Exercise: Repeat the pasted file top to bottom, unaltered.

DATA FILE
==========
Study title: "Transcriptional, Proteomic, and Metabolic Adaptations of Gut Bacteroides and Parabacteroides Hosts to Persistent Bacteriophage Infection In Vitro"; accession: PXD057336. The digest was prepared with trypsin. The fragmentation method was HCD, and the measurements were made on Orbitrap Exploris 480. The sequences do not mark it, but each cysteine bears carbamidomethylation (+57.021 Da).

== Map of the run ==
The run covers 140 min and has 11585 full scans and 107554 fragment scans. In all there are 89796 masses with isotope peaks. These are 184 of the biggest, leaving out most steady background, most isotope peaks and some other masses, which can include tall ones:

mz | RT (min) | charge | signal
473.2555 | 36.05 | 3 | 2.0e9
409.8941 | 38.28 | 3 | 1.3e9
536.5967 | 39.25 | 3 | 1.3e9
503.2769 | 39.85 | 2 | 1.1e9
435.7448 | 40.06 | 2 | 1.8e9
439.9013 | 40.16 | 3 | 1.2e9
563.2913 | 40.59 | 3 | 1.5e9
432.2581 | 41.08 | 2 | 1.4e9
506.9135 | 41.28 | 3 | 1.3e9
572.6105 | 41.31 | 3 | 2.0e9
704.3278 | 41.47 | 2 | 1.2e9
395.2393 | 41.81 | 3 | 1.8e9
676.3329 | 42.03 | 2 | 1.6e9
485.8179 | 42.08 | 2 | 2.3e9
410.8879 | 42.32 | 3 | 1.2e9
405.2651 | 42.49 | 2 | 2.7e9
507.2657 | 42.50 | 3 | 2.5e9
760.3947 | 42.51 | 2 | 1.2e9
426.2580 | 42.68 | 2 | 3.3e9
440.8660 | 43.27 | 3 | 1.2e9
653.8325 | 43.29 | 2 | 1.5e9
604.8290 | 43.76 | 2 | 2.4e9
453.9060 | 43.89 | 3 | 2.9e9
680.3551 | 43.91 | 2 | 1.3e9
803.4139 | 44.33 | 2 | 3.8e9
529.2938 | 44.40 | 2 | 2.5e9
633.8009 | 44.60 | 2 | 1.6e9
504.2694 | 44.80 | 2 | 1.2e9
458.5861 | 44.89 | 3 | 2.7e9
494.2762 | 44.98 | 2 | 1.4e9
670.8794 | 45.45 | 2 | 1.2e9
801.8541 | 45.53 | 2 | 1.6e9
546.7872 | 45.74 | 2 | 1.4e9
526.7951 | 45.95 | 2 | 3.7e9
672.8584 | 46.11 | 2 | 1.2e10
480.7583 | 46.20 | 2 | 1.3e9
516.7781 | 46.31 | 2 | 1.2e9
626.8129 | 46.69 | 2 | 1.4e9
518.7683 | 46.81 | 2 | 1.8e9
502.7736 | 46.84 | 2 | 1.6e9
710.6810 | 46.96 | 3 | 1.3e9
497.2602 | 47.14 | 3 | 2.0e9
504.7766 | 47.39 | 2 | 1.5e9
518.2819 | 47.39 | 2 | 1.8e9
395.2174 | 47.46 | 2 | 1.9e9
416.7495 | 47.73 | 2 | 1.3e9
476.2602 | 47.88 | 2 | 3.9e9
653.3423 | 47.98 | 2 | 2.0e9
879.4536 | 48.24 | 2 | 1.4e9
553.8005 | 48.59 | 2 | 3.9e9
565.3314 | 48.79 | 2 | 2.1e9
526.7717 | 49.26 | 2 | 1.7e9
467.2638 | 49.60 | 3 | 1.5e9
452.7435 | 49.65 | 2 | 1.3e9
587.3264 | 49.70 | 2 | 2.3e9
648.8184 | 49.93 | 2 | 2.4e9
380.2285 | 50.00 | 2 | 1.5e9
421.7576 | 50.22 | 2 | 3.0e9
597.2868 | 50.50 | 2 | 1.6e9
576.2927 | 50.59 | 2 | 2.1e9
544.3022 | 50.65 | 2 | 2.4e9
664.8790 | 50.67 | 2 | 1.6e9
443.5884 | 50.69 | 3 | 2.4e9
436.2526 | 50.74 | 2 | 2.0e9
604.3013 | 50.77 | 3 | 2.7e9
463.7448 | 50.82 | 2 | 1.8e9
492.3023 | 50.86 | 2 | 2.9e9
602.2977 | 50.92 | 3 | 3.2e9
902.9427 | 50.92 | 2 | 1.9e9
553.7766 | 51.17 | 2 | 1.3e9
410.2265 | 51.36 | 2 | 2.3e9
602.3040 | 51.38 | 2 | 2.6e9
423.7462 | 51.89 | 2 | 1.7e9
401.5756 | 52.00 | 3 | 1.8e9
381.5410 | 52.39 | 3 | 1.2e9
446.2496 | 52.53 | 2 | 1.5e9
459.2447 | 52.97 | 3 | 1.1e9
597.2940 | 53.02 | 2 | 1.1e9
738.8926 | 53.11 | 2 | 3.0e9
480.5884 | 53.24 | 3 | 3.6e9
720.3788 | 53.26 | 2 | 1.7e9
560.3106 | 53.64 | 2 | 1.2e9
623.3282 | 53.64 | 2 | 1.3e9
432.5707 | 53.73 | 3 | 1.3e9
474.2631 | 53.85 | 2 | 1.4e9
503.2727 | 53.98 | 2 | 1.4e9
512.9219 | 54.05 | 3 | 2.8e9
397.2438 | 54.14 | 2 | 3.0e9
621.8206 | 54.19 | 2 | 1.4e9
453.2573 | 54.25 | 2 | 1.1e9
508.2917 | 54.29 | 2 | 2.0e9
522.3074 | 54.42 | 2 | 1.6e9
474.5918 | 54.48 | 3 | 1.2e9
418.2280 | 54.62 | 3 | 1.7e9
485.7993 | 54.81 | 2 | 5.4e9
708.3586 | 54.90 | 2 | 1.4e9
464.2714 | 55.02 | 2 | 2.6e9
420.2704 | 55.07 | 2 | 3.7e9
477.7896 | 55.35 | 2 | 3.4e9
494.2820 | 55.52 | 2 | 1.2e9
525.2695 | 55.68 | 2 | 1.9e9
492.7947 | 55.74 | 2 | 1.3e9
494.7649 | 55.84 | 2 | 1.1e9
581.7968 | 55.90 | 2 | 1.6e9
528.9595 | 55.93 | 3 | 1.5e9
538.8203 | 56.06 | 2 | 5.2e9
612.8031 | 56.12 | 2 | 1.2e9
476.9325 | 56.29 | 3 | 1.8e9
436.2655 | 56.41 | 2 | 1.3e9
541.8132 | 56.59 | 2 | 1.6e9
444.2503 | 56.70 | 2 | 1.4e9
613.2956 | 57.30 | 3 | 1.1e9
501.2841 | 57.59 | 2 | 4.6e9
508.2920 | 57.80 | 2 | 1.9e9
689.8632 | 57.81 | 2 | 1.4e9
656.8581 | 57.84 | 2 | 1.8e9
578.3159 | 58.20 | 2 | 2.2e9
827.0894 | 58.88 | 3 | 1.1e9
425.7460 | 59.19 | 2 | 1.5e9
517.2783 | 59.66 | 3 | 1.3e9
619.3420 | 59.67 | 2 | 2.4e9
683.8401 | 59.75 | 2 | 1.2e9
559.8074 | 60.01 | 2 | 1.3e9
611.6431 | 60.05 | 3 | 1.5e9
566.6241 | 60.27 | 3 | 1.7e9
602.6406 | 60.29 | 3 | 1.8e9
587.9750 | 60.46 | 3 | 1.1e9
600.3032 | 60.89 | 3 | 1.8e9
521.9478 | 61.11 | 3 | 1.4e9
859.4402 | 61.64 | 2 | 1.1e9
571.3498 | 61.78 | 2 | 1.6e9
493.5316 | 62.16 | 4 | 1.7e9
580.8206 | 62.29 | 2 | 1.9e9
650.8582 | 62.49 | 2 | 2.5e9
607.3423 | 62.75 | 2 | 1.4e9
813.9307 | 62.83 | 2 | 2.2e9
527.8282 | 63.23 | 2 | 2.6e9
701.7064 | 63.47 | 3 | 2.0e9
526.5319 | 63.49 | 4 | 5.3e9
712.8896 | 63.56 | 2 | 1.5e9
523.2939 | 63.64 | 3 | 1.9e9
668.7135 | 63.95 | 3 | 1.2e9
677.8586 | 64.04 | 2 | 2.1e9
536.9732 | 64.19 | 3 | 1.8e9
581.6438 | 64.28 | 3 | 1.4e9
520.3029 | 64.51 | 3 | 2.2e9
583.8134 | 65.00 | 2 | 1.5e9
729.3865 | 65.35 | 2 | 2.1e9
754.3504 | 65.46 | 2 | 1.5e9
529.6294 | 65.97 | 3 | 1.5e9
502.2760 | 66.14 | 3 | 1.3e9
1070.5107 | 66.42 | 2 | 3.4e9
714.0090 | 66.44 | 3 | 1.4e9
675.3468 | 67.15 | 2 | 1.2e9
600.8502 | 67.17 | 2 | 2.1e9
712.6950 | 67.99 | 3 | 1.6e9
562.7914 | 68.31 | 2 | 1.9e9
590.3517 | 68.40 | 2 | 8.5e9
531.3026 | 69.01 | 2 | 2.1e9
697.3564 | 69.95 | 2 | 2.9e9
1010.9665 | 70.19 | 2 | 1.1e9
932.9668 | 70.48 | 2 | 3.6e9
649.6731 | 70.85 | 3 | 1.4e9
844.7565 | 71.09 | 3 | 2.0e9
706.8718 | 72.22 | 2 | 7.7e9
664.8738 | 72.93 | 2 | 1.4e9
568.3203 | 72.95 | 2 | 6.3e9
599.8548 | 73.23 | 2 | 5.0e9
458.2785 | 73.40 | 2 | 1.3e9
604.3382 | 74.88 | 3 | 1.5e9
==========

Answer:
Study title: "Transcriptional, Proteomic, and Metabolic Adaptations of Gut Bacteroides and Parabacteroides Hosts to Persistent Bacteriophage Infection In Vitro"; accession: PXD057336. The digest was prepared with trypsin. The fragmentation method was HCD, and the measurements were made on Orbitrap Exploris 480. The sequences do not mark it, but each cysteine bears carbamidomethylation (+57.021 Da).

== Map of the run ==
The run covers 140 min and has 11585 full scans and 107554 fragment scans. In all there are 89796 masses with isotope peaks. These are 184 of the biggest, leaving out most steady background, most isotope peaks and some other masses, which can include tall ones:

mz | RT (min) | charge | signal
473.2555 | 36.05 | 3 | 2.0e9
409.8941 | 38.28 | 3 | 1.3e9
536.5967 | 39.25 | 3 | 1.3e9
503.2769 | 39.85 | 2 | 1.1e9
435.7448 | 40.06 | 2 | 1.8e9
439.9013 | 40.16 | 3 | 1.2e9
563.2913 | 40.59 | 3 | 1.5e9
432.2581 | 41.08 | 2 | 1.4e9
506.9135 | 41.28 | 3 | 1.3e9
572.6105 | 41.31 | 3 | 2.0e9
704.3278 | 41.47 | 2 | 1.2e9
395.2393 | 41.81 | 3 | 1.8e9
676.3329 | 42.03 | 2 | 1.6e9
485.8179 | 42.08 | 2 | 2.3e9
410.8879 | 42.32 | 3 | 1.2e9
405.2651 | 42.49 | 2 | 2.7e9
507.2657 | 42.50 | 3 | 2.5e9
760.3947 | 42.51 | 2 | 1.2e9
426.2580 | 42.68 | 2 | 3.3e9
440.8660 | 43.27 | 3 | 1.2e9
653.8325 | 43.29 | 2 | 1.5e9
604.8290 | 43.76 | 2 | 2.4e9
453.9060 | 43.89 | 3 | 2.9e9
680.3551 | 43.91 | 2 | 1.3e9
803.4139 | 44.33 | 2 | 3.8e9
529.2938 | 44.40 | 2 | 2.5e9
633.8009 | 44.60 | 2 | 1.6e9
504.2694 | 44.80 | 2 | 1.2e9
458.5861 | 44.89 | 3 | 2.7e9
494.2762 | 44.98 | 2 | 1.4e9
670.8794 | 45.45 | 2 | 1.2e9
801.8541 | 45.53 | 2 | 1.6e9
546.7872 | 45.74 | 2 | 1.4e9
526.7951 | 45.95 | 2 | 3.7e9
672.8584 | 46.11 | 2 | 1.2e10
480.7583 | 46.20 | 2 | 1.3e9
516.7781 | 46.31 | 2 | 1.2e9
626.8129 | 46.69 | 2 | 1.4e9
518.7683 | 46.81 | 2 | 1.8e9
502.7736 | 46.84 | 2 | 1.6e9
710.6810 | 46.96 | 3 | 1.3e9
497.2602 | 47.14 | 3 | 2.0e9
504.7766 | 47.39 | 2 | 1.5e9
518.2819 | 47.39 | 2 | 1.8e9
395.2174 | 47.46 | 2 | 1.9e9
416.7495 | 47.73 | 2 | 1.3e9
476.2602 | 47.88 | 2 | 3.9e9
653.3423 | 47.98 | 2 | 2.0e9
879.4536 | 48.24 | 2 | 1.4e9
553.8005 | 48.59 | 2 | 3.9e9
565.3314 | 48.79 | 2 | 2.1e9
526.7717 | 49.26 | 2 | 1.7e9
467.2638 | 49.60 | 3 | 1.5e9
452.7435 | 49.65 | 2 | 1.3e9
587.3264 | 49.70 | 2 | 2.3e9
648.8184 | 49.93 | 2 | 2.4e9
380.2285 | 50.00 | 2 | 1.5e9
421.7576 | 50.22 | 2 | 3.0e9
597.2868 | 50.50 | 2 | 1.6e9
576.2927 | 50.59 | 2 | 2.1e9
544.3022 | 50.65 | 2 | 2.4e9
664.8790 | 50.67 | 2 | 1.6e9
443.5884 | 50.69 | 3 | 2.4e9
436.2526 | 50.74 | 2 | 2.0e9
604.3013 | 50.77 | 3 | 2.7e9
463.7448 | 50.82 | 2 | 1.8e9
492.3023 | 50.86 | 2 | 2.9e9
602.2977 | 50.92 | 3 | 3.2e9
902.9427 | 50.92 | 2 | 1.9e9
553.7766 | 51.17 | 2 | 1.3e9
410.2265 | 51.36 | 2 | 2.3e9
602.3040 | 51.38 | 2 | 2.6e9
423.7462 | 51.89 | 2 | 1.7e9
401.5756 | 52.00 | 3 | 1.8e9
381.5410 | 52.39 | 3 | 1.2e9
446.2496 | 52.53 | 2 | 1.5e9
459.2447 | 52.97 | 3 | 1.1e9
597.2940 | 53.02 | 2 | 1.1e9
738.8926 | 53.11 | 2 | 3.0e9
480.5884 | 53.24 | 3 | 3.6e9
720.3788 | 53.26 | 2 | 1.7e9
560.3106 | 53.64 | 2 | 1.2e9
623.3282 | 53.64 | 2 | 1.3e9
432.5707 | 53.73 | 3 | 1.3e9
474.2631 | 53.85 | 2 | 1.4e9
503.2727 | 53.98 | 2 | 1.4e9
512.9219 | 54.05 | 3 | 2.8e9
397.2438 | 54.14 | 2 | 3.0e9
621.8206 | 54.19 | 2 | 1.4e9
453.2573 | 54.25 | 2 | 1.1e9
508.2917 | 54.29 | 2 | 2.0e9
522.3074 | 54.42 | 2 | 1.6e9
474.5918 | 54.48 | 3 | 1.2e9
418.2280 | 54.62 | 3 | 1.7e9
485.7993 | 54.81 | 2 | 5.4e9
708.3586 | 54.90 | 2 | 1.4e9
464.2714 | 55.02 | 2 | 2.6e9
420.2704 | 55.07 | 2 | 3.7e9
477.7896 | 55.35 | 2 | 3.4e9
494.2820 | 55.52 | 2 | 1.2e9
525.2695 | 55.68 | 2 | 1.9e9
492.7947 | 55.74 | 2 | 1.3e9
494.7649 | 55.84 | 2 | 1.1e9
581.7968 | 55.90 | 2 | 1.6e9
528.9595 | 55.93 | 3 | 1.5e9
538.8203 | 56.06 | 2 | 5.2e9
612.8031 | 56.12 | 2 | 1.2e9
476.9325 | 56.29 | 3 | 1.8e9
436.2655 | 56.41 | 2 | 1.3e9
541.8132 | 56.59 | 2 | 1.6e9
444.2503 | 56.70 | 2 | 1.4e9
613.2956 | 57.30 | 3 | 1.1e9
501.2841 | 57.59 | 2 | 4.6e9
508.2920 | 57.80 | 2 | 1.9e9
689.8632 | 57.81 | 2 | 1.4e9
656.8581 | 57.84 | 2 | 1.8e9
578.3159 | 58.20 | 2 | 2.2e9
827.0894 | 58.88 | 3 | 1.1e9
425.7460 | 59.19 | 2 | 1.5e9
517.2783 | 59.66 | 3 | 1.3e9
619.3420 | 59.67 | 2 | 2.4e9
683.8401 | 59.75 | 2 | 1.2e9
559.8074 | 60.01 | 2 | 1.3e9
611.6431 | 60.05 | 3 | 1.5e9
566.6241 | 60.27 | 3 | 1.7e9
602.6406 | 60.29 | 3 | 1.8e9
587.9750 | 60.46 | 3 | 1.1e9
600.3032 | 60.89 | 3 | 1.8e9
521.9478 | 61.11 | 3 | 1.4e9
859.4402 | 61.64 | 2 | 1.1e9
571.3498 | 61.78 | 2 | 1.6e9
493.5316 | 62.16 | 4 | 1.7e9
580.8206 | 62.29 | 2 | 1.9e9
650.8582 | 62.49 | 2 | 2.5e9
607.3423 | 62.75 | 2 | 1.4e9
813.9307 | 62.83 | 2 | 2.2e9
527.8282 | 63.23 | 2 | 2.6e9
701.7064 | 63.47 | 3 | 2.0e9
526.5319 | 63.49 | 4 | 5.3e9
712.8896 | 63.56 | 2 | 1.5e9
523.2939 | 63.64 | 3 | 1.9e9
668.7135 | 63.95 | 3 | 1.2e9
677.8586 | 64.04 | 2 | 2.1e9
536.9732 | 64.19 | 3 | 1.8e9
581.6438 | 64.28 | 3 | 1.4e9
520.3029 | 64.51 | 3 | 2.2e9
583.8134 | 65.00 | 2 | 1.5e9
729.3865 | 65.35 | 2 | 2.1e9
754.3504 | 65.46 | 2 | 1.5e9
529.6294 | 65.97 | 3 | 1.5e9
502.2760 | 66.14 | 3 | 1.3e9
1070.5107 | 66.42 | 2 | 3.4e9
714.0090 | 66.44 | 3 | 1.4e9
675.3468 | 67.15 | 2 | 1.2e9
600.8502 | 67.17 | 2 | 2.1e9
712.6950 | 67.99 | 3 | 1.6e9
562.7914 | 68.31 | 2 | 1.9e9
590.3517 | 68.40 | 2 | 8.5e9
531.3026 | 69.01 | 2 | 2.1e9
697.3564 | 69.95 | 2 | 2.9e9
1010.9665 | 70.19 | 2 | 1.1e9
932.9668 | 70.48 | 2 | 3.6e9
649.6731 | 70.85 | 3 | 1.4e9
844.7565 | 71.09 | 3 | 2.0e9
706.8718 | 72.22 | 2 | 7.7e9
664.8738 | 72.93 | 2 | 1.4e9
568.3203 | 72.95 | 2 | 6.3e9
599.8548 | 73.23 | 2 | 5.0e9
458.2785 | 73.40 | 2 | 1.3e9
604.3382 | 74.88 | 3 | 1.5e9